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EcoSal Plus

Domain 3:

Metabolism

Biosynthesis of Glutamate, Aspartate, Asparagine, -Alanine, and -Alanine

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  • Author: Larry Reitzer1
  • Editor: Valley Stewart2
  • VIEW AFFILIATIONS HIDE AFFILIATIONS
    Affiliations: 1: Department of Molecular and Cell Biology, FO 31, The University of Texas at Dallas, 2601 N. Floyd Rd., Richardson, TX 75083-0688; 2: University of California, Davis, Davis, CA
  • Received 13 November 2003 Accepted 28 January 2004 Published 06 July 2004
  • Address correspondence to Larry Reitzer reitzer@utdallas.edu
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  • Abstract:

    Glutamate, aspartate, asparagine, L-alanine, and D-alanine are derived from intermediates of central metabolism, mostly the citric acid cycle, in one or two steps. While the pathways are short, the importance and complexity of the functions of these amino acids befit their proximity to central metabolism. Inorganic nitrogen (ammonia) is assimilated into glutamate, which is the major intracellular nitrogen donor. Glutamate is a precursor for arginine, glutamine, proline, and the polyamines. Glutamate degradation is also important for survival in acidic environments, and changes in glutamate concentration accompany changes in osmolarity. Aspartate is a precursor for asparagine, isoleucine, methionine, lysine, threonine, pyrimidines, NAD, and pantothenate; a nitrogen donor for arginine and purine synthesis; and an important metabolic effector controlling the interconversion of C and C intermediates and the activity of the DcuS-DcuR two-component system. Finally, L- and D-alanine are components of the peptide of peptidoglycan, and L-alanine is an effector of the leucine responsive regulatory protein and an inhibitor of glutamine synthetase (GS). This review summarizes the genes and enzymes of glutamate, aspartate, asparagine, L-alanine, and D-alanine synthesis and the regulators and environmental factors that control the expression of these genes. Glutamate dehydrogenase (GDH) deficient strains of , , and serovar Typhimurium grow normally in glucose containing (energy-rich) minimal medium but are at a competitive disadvantage in energy limited medium. Glutamate, aspartate, asparagine, -alanine, and -alanine have multiple transport systems.

  • Citation: Reitzer L. 2004. Biosynthesis of Glutamate, Aspartate, Asparagine, -Alanine, and -Alanine, EcoSal Plus 2004; doi:10.1128/ecosalplus.3.6.1.3

Key Concept Ranking

Aromatic Amino Acids
1.1235075
Amino Acids
0.6929043
Transcription Start Site
0.5873189
Proteins
0.45566243
Integral Membrane Proteins
0.428145
1.1235075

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ecosalplus.3.6.1.3.citations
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/content/journal/ecosalplus/10.1128/ecosalplus.3.6.1.3
2004-07-06
2017-04-29

Abstract:

Glutamate, aspartate, asparagine, L-alanine, and D-alanine are derived from intermediates of central metabolism, mostly the citric acid cycle, in one or two steps. While the pathways are short, the importance and complexity of the functions of these amino acids befit their proximity to central metabolism. Inorganic nitrogen (ammonia) is assimilated into glutamate, which is the major intracellular nitrogen donor. Glutamate is a precursor for arginine, glutamine, proline, and the polyamines. Glutamate degradation is also important for survival in acidic environments, and changes in glutamate concentration accompany changes in osmolarity. Aspartate is a precursor for asparagine, isoleucine, methionine, lysine, threonine, pyrimidines, NAD, and pantothenate; a nitrogen donor for arginine and purine synthesis; and an important metabolic effector controlling the interconversion of C and C intermediates and the activity of the DcuS-DcuR two-component system. Finally, L- and D-alanine are components of the peptide of peptidoglycan, and L-alanine is an effector of the leucine responsive regulatory protein and an inhibitor of glutamine synthetase (GS). This review summarizes the genes and enzymes of glutamate, aspartate, asparagine, L-alanine, and D-alanine synthesis and the regulators and environmental factors that control the expression of these genes. Glutamate dehydrogenase (GDH) deficient strains of , , and serovar Typhimurium grow normally in glucose containing (energy-rich) minimal medium but are at a competitive disadvantage in energy limited medium. Glutamate, aspartate, asparagine, -alanine, and -alanine have multiple transport systems.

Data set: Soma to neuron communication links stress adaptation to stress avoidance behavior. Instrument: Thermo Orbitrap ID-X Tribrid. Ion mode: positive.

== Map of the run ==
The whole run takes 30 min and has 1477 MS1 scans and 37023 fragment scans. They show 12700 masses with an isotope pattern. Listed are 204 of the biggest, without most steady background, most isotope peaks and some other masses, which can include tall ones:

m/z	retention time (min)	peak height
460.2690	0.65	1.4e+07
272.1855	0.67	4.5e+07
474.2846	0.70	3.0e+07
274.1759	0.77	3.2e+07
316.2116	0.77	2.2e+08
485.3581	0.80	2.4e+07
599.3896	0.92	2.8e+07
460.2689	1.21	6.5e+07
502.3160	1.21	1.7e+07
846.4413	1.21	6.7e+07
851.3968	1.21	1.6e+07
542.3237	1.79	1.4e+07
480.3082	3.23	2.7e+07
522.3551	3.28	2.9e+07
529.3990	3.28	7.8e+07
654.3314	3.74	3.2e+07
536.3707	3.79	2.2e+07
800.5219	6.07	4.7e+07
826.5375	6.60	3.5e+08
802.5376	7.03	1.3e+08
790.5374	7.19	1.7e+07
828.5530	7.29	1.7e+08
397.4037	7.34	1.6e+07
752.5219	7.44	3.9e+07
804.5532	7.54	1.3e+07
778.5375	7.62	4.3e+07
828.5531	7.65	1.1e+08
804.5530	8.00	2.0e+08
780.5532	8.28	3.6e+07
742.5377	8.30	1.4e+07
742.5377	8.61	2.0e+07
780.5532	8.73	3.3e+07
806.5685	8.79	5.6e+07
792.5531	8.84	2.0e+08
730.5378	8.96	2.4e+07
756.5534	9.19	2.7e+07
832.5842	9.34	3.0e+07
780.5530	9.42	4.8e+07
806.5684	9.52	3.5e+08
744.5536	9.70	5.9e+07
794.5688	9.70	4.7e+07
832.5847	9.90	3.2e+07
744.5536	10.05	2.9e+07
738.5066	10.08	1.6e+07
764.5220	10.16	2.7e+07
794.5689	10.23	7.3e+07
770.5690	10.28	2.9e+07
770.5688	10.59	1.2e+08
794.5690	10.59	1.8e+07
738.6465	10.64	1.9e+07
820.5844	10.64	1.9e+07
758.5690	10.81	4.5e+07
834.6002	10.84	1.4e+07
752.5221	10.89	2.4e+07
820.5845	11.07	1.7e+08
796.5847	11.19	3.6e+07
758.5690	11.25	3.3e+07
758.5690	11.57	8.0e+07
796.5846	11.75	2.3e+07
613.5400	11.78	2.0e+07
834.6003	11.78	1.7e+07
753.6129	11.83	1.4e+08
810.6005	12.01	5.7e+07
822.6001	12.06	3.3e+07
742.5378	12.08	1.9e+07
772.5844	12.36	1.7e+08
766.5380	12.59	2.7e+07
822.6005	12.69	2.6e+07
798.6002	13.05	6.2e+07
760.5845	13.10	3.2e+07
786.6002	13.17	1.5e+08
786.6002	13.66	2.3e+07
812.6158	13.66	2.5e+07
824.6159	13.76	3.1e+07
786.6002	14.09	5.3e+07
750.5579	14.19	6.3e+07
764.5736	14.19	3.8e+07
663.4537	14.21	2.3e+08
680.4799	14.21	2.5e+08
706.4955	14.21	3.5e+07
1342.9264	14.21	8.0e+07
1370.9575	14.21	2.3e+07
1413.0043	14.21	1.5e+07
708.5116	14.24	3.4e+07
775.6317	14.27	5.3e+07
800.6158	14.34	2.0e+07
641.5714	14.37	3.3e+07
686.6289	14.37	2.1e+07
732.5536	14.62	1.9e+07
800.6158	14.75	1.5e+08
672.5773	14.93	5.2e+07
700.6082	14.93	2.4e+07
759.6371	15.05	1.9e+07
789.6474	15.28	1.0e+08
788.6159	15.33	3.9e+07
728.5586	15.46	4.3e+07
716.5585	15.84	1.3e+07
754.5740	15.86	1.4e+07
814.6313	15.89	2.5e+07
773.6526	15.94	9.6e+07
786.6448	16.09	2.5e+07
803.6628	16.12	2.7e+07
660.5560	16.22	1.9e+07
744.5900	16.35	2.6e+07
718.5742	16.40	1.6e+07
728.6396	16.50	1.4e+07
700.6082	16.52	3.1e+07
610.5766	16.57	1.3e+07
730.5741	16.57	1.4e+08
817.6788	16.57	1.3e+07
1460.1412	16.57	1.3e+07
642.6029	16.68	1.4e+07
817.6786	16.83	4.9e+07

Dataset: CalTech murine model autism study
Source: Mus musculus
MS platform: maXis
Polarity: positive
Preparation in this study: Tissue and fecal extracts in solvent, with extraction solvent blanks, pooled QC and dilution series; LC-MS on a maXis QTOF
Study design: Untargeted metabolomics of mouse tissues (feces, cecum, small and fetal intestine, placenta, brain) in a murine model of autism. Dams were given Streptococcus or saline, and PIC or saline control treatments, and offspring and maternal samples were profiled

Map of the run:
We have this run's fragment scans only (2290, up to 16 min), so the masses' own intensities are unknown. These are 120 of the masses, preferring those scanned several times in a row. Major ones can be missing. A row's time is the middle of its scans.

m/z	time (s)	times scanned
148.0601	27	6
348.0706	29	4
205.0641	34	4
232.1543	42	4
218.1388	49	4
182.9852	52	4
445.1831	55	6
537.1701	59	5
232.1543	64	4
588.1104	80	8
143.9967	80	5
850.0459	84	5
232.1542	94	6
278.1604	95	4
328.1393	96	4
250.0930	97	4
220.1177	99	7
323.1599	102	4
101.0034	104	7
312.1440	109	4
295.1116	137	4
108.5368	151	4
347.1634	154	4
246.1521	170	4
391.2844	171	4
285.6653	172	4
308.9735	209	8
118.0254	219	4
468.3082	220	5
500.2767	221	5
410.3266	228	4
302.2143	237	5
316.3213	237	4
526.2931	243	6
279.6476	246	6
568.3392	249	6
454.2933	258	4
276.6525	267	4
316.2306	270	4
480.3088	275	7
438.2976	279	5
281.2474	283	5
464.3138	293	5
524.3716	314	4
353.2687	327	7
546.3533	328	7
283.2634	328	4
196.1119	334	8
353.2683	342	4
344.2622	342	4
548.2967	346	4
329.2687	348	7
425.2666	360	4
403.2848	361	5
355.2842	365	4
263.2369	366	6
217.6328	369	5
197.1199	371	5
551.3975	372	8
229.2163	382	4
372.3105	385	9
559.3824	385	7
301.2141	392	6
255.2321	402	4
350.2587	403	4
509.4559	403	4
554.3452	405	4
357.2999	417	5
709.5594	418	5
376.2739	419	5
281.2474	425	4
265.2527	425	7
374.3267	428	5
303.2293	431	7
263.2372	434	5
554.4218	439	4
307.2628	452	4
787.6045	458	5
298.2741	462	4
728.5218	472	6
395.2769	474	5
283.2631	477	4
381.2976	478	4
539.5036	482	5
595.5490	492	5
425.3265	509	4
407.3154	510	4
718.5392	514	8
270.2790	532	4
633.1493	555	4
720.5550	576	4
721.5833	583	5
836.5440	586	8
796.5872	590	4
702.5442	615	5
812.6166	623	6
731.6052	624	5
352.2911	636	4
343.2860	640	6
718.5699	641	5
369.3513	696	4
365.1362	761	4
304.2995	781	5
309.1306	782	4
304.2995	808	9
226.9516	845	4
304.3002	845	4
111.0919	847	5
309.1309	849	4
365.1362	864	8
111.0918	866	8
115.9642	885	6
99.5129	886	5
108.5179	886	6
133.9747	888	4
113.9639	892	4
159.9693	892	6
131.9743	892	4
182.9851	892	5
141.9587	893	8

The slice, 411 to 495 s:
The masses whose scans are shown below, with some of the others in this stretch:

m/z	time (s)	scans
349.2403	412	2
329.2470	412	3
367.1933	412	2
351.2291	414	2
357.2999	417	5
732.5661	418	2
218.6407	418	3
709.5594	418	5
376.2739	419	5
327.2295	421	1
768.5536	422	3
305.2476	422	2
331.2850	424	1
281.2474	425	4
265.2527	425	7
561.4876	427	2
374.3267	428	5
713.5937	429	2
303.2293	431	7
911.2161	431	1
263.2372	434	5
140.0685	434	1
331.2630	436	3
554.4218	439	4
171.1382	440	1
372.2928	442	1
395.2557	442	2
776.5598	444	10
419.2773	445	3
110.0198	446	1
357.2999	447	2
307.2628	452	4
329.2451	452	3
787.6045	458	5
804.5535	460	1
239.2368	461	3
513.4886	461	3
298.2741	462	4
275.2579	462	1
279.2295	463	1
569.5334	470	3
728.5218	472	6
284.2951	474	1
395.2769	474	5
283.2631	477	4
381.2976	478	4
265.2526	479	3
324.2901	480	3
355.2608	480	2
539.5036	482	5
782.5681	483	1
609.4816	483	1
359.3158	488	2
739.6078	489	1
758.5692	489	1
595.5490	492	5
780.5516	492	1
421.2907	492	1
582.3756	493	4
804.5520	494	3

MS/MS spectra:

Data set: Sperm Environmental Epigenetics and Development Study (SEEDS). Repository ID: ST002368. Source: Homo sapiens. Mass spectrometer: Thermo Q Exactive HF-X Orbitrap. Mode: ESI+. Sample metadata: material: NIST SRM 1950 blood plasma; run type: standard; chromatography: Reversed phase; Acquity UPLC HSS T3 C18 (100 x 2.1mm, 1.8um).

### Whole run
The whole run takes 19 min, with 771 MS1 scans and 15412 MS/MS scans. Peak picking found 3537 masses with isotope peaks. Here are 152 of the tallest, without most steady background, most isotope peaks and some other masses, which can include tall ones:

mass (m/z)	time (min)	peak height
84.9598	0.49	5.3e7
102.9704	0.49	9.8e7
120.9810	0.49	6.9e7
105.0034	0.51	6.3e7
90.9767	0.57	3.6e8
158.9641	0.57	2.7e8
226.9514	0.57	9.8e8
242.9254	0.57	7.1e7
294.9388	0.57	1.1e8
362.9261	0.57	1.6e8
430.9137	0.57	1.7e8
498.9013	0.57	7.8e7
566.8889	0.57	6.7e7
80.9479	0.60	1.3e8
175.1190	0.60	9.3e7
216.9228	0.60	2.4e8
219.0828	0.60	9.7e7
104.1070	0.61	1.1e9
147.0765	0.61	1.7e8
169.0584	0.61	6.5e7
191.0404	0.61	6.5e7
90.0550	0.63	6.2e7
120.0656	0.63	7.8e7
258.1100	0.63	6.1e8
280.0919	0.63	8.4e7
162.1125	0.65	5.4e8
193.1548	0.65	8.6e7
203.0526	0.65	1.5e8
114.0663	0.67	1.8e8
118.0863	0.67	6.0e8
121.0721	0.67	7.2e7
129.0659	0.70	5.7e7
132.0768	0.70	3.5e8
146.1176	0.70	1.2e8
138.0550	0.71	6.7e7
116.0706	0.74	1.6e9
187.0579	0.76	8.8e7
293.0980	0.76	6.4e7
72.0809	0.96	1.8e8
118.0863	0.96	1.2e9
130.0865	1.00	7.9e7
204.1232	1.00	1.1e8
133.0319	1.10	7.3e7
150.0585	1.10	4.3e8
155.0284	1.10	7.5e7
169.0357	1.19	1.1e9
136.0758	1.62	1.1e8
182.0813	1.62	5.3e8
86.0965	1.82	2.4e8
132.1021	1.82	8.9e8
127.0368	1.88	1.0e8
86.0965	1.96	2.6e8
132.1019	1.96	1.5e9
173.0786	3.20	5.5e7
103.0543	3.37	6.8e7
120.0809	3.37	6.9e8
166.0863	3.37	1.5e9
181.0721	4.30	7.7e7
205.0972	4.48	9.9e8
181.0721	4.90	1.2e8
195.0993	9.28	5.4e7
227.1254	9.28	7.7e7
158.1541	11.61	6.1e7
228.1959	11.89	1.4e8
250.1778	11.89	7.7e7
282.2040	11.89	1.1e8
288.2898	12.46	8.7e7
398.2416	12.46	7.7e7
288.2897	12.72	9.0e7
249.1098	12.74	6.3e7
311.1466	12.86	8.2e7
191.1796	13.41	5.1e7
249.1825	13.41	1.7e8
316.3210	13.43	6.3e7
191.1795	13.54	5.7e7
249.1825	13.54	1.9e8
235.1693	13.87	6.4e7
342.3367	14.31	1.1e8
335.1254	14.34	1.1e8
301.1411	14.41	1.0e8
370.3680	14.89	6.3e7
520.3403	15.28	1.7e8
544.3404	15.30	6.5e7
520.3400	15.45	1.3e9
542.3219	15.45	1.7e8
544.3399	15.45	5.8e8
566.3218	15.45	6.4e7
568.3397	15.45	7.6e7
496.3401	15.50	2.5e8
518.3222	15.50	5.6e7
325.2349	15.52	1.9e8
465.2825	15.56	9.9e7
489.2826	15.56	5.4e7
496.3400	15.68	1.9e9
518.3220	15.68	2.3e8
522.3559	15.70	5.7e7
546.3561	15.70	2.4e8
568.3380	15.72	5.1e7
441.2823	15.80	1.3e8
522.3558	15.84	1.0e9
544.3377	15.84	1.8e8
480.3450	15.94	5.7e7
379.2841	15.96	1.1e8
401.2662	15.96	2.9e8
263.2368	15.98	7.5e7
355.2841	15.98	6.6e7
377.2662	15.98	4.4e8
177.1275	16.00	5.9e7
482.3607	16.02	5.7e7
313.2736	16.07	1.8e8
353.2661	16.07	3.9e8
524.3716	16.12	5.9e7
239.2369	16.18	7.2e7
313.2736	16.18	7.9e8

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Tables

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Table 1

Genes of glutamate, aspartate, asparagine, L-alanine, and D-alanine synthesis and their regulation

Citation: Reitzer L. 2004. Biosynthesis of Glutamate, Aspartate, Asparagine, -Alanine, and -Alanine, EcoSal Plus 2004; doi:10.1128/ecosalplus.3.6.1.3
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Table 2

Summary of transport systems

Citation: Reitzer L. 2004. Biosynthesis of Glutamate, Aspartate, Asparagine, -Alanine, and -Alanine, EcoSal Plus 2004; doi:10.1128/ecosalplus.3.6.1.3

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